Exercise your right to take a vacation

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Exercise your right to take a vacation

A busy Chicago attorney we'll call Robert was proud of himself when he signed up for a weeklong beach-and-golf vacation in Mexico. Then something came up at work and he had to cancel. A few months later, the same thing happened. He was supposed to go bicycling in California with his family. Again, the demands of work made him feel he had to cancel. Here's the saddest part of all: By the end of last year, Robert had taken only one of four weeks of vacation time he earned. What did he earn instead? In my mind, Doofus of the Year award.

"Vacation is not frivolous behavior," says Dr. Alan Muney, chief medical officer of Oxford Health Plans, Inc. "It's essential to staying healthy. Regular vacations are preventive medicine. They cut down on stress-related illness and save health-care dollars."

Still, lots of foolish folks cheat themselves out of vacation. According to a recent survey reported by Oxford Health Plans, one of every six U.S. employees is too overworked to use up his or her vacation time. And here's a shocker: Americans have the least amount of vacation time of any nation in the industrialized world. According to the World Tourism Organization, annual vacation days average 42 in Italy, 37 in France, 28 in Britain, 26 in Canada and only 13 in the United States.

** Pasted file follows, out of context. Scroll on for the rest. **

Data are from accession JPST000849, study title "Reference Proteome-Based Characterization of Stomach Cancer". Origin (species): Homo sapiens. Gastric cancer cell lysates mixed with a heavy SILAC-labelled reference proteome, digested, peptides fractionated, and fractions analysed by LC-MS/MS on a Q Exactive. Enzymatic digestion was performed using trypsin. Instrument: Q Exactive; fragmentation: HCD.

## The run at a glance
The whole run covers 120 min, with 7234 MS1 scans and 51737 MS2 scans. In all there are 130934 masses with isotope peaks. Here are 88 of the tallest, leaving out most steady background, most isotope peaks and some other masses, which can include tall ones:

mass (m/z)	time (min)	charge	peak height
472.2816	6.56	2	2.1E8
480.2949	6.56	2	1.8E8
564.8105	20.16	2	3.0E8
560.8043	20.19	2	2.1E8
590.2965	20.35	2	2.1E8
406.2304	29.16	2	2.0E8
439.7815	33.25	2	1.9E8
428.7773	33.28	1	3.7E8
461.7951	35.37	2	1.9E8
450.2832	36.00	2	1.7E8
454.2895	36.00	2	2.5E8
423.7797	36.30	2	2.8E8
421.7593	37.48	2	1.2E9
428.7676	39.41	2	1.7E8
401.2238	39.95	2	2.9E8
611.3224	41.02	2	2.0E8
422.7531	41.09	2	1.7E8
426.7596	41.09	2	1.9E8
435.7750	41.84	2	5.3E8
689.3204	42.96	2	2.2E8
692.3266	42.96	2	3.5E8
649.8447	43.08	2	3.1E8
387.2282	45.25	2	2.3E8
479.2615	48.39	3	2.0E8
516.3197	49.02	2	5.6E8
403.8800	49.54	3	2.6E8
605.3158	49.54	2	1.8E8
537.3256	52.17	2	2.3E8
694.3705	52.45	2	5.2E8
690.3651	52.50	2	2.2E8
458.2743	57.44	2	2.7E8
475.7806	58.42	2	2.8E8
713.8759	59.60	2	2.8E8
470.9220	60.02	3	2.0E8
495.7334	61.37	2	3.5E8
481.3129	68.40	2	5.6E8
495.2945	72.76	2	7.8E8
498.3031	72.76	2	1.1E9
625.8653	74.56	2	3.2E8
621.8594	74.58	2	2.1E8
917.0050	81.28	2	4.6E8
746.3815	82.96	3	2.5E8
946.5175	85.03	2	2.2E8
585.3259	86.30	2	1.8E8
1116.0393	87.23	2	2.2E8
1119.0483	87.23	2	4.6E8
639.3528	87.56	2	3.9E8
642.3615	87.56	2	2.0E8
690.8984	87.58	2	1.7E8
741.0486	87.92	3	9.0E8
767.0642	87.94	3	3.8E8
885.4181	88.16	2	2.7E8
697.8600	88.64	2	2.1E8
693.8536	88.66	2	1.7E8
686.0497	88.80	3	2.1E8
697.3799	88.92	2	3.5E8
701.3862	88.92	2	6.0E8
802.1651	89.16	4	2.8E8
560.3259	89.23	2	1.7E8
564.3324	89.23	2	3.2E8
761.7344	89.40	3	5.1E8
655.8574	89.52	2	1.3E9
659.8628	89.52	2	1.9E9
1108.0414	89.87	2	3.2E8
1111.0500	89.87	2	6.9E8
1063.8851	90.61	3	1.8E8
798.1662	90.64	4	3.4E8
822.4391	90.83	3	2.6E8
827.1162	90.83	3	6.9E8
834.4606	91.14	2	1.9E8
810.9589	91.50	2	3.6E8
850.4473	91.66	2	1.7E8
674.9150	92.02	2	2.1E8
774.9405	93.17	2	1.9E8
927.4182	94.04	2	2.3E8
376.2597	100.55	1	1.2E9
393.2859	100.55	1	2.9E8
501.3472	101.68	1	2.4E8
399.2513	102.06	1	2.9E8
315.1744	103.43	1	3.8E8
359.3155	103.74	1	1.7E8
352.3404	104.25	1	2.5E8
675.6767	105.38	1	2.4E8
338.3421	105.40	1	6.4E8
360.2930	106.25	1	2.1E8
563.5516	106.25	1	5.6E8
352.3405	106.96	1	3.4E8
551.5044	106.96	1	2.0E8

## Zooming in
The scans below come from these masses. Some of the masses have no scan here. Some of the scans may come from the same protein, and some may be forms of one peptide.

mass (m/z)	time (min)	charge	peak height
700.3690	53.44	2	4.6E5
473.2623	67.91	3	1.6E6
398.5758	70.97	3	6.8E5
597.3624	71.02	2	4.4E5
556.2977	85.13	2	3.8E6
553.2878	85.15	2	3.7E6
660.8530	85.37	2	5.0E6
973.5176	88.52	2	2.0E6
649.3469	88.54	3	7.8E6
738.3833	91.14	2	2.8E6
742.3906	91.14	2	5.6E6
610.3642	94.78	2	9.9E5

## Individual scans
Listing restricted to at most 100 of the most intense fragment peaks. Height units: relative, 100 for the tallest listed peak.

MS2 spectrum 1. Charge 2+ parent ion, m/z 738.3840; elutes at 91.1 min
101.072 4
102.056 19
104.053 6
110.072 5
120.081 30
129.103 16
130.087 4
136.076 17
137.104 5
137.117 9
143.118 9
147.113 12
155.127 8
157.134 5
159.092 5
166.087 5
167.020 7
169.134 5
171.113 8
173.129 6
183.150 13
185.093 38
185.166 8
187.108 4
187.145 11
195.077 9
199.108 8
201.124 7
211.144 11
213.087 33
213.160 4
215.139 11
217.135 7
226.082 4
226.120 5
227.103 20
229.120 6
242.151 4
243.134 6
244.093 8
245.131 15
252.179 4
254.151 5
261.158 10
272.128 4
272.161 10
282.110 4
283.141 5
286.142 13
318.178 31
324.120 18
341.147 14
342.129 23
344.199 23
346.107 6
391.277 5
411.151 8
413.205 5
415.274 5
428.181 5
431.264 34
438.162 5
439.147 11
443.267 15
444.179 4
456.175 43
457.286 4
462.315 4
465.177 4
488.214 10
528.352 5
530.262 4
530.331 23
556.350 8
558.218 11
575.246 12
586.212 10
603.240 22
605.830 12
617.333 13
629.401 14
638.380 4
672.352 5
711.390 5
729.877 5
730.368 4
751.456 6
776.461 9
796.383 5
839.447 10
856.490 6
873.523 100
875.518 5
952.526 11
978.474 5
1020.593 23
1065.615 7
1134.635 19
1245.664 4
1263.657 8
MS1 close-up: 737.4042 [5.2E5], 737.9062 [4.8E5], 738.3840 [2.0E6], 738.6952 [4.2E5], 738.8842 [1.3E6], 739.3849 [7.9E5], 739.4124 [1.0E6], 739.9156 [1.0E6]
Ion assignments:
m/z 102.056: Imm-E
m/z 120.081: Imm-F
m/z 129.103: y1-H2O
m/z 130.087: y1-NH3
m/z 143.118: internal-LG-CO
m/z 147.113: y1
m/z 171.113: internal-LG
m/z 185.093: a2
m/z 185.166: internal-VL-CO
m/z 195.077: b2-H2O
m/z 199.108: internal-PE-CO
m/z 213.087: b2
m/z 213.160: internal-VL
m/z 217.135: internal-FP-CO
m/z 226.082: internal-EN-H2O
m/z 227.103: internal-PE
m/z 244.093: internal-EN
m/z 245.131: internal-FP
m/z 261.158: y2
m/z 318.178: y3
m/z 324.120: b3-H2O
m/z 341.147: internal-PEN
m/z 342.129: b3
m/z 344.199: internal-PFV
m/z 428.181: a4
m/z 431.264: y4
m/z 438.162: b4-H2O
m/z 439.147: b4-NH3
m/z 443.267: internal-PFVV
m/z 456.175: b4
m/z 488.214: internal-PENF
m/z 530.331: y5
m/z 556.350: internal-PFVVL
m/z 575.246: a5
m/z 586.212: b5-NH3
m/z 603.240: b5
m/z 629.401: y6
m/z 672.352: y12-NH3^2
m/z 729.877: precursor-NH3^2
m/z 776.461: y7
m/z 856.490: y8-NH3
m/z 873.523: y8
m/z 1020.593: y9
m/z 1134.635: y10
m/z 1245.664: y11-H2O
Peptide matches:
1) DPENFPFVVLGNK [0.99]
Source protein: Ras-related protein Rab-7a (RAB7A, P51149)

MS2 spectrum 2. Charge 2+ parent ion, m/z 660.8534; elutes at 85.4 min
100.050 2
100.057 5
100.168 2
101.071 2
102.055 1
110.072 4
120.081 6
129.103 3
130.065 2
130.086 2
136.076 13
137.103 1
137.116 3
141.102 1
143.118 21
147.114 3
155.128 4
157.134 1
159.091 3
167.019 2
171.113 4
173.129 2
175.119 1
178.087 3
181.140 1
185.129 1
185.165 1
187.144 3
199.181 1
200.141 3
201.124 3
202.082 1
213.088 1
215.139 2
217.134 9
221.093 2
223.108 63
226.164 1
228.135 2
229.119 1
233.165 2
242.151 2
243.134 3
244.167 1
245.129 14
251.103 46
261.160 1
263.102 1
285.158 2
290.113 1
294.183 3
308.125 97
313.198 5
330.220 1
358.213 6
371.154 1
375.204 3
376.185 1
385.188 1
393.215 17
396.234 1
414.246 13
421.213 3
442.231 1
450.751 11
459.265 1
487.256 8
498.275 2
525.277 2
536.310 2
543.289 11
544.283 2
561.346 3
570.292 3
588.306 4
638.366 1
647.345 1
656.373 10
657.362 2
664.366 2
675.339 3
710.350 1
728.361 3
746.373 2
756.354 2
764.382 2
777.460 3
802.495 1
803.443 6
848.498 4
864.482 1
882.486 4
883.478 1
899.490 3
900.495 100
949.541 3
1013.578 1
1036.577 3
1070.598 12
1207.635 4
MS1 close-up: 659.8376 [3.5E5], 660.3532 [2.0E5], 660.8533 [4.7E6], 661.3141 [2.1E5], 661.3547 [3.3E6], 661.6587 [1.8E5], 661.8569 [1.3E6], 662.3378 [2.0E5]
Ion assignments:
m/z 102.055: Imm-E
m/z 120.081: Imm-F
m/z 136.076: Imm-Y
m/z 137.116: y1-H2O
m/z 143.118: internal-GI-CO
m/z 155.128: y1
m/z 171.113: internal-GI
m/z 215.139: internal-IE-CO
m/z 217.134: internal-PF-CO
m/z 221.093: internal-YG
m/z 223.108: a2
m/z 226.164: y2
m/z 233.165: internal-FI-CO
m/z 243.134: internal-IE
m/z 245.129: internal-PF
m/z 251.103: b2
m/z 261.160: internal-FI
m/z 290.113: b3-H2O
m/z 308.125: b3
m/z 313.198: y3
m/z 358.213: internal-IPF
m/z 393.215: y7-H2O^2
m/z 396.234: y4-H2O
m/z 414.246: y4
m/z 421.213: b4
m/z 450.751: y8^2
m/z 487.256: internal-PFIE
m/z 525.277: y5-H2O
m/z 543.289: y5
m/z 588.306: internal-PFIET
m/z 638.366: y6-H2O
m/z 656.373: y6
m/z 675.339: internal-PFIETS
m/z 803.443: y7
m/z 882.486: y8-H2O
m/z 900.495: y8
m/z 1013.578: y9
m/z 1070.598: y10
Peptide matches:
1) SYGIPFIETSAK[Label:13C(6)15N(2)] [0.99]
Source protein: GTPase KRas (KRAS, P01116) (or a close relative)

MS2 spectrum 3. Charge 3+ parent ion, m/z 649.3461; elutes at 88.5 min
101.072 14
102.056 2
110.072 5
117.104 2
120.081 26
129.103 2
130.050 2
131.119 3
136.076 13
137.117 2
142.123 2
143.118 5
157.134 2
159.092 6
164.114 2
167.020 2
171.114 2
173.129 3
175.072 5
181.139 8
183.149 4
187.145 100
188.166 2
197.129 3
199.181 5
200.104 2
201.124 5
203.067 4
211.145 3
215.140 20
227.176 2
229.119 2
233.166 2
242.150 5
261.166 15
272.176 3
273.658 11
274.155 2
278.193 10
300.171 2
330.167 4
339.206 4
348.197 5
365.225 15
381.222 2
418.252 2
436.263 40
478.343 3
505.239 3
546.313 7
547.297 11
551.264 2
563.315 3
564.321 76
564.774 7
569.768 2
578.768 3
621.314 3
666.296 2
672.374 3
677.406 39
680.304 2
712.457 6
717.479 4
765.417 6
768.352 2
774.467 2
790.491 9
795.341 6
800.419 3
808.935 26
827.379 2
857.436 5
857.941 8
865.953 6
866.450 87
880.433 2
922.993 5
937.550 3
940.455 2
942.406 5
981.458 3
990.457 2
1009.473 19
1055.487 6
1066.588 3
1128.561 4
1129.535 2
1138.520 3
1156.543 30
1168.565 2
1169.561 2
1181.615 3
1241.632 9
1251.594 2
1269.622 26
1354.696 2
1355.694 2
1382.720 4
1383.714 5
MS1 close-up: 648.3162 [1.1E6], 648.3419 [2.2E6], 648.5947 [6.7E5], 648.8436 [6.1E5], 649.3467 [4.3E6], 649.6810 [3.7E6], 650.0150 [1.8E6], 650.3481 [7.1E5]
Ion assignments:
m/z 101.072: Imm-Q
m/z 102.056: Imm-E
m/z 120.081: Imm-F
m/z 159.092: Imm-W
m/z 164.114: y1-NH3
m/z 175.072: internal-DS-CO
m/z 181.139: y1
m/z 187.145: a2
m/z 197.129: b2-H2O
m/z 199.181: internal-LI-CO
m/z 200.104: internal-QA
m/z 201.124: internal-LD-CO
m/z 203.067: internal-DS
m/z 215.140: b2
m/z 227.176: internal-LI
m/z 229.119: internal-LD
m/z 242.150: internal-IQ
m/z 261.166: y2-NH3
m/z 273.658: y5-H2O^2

So the moral of the story is Take Your Vacation. Every minute, every day. You earned it, you deserve it, and the world of work will get along without you. Rest assured you'll come back from vacation refreshed and renewed, more able than ever to handle the stress of home and work.

Remember: A healthy body needs a relaxed mind. That's what vacations are for. Disconnect from the pressures of ordinary life and reconnect to the pure pleasure of having fun. And please! Leave your cell phones and pagers at home!

Control those cravings!

Will power is wonderful, but it's easy to waffle when it comes to foods we crave. Chocolate. Cookies. Chips. How can we resist? And yet, eating experts say that food cravings can be reduced. Here's how:

1. Keep tempting foods out of sight. Way, way out. 2. Plan a healthy snack or two into your day and don't skip a meal. 3. Make food your friend. Don't focus on any food as forbidden. We crave what we can't have.

Food is not the enemy. Moderation is the key. When your thinking about food comes into balance, that I-gotta-have-it feeling will subside.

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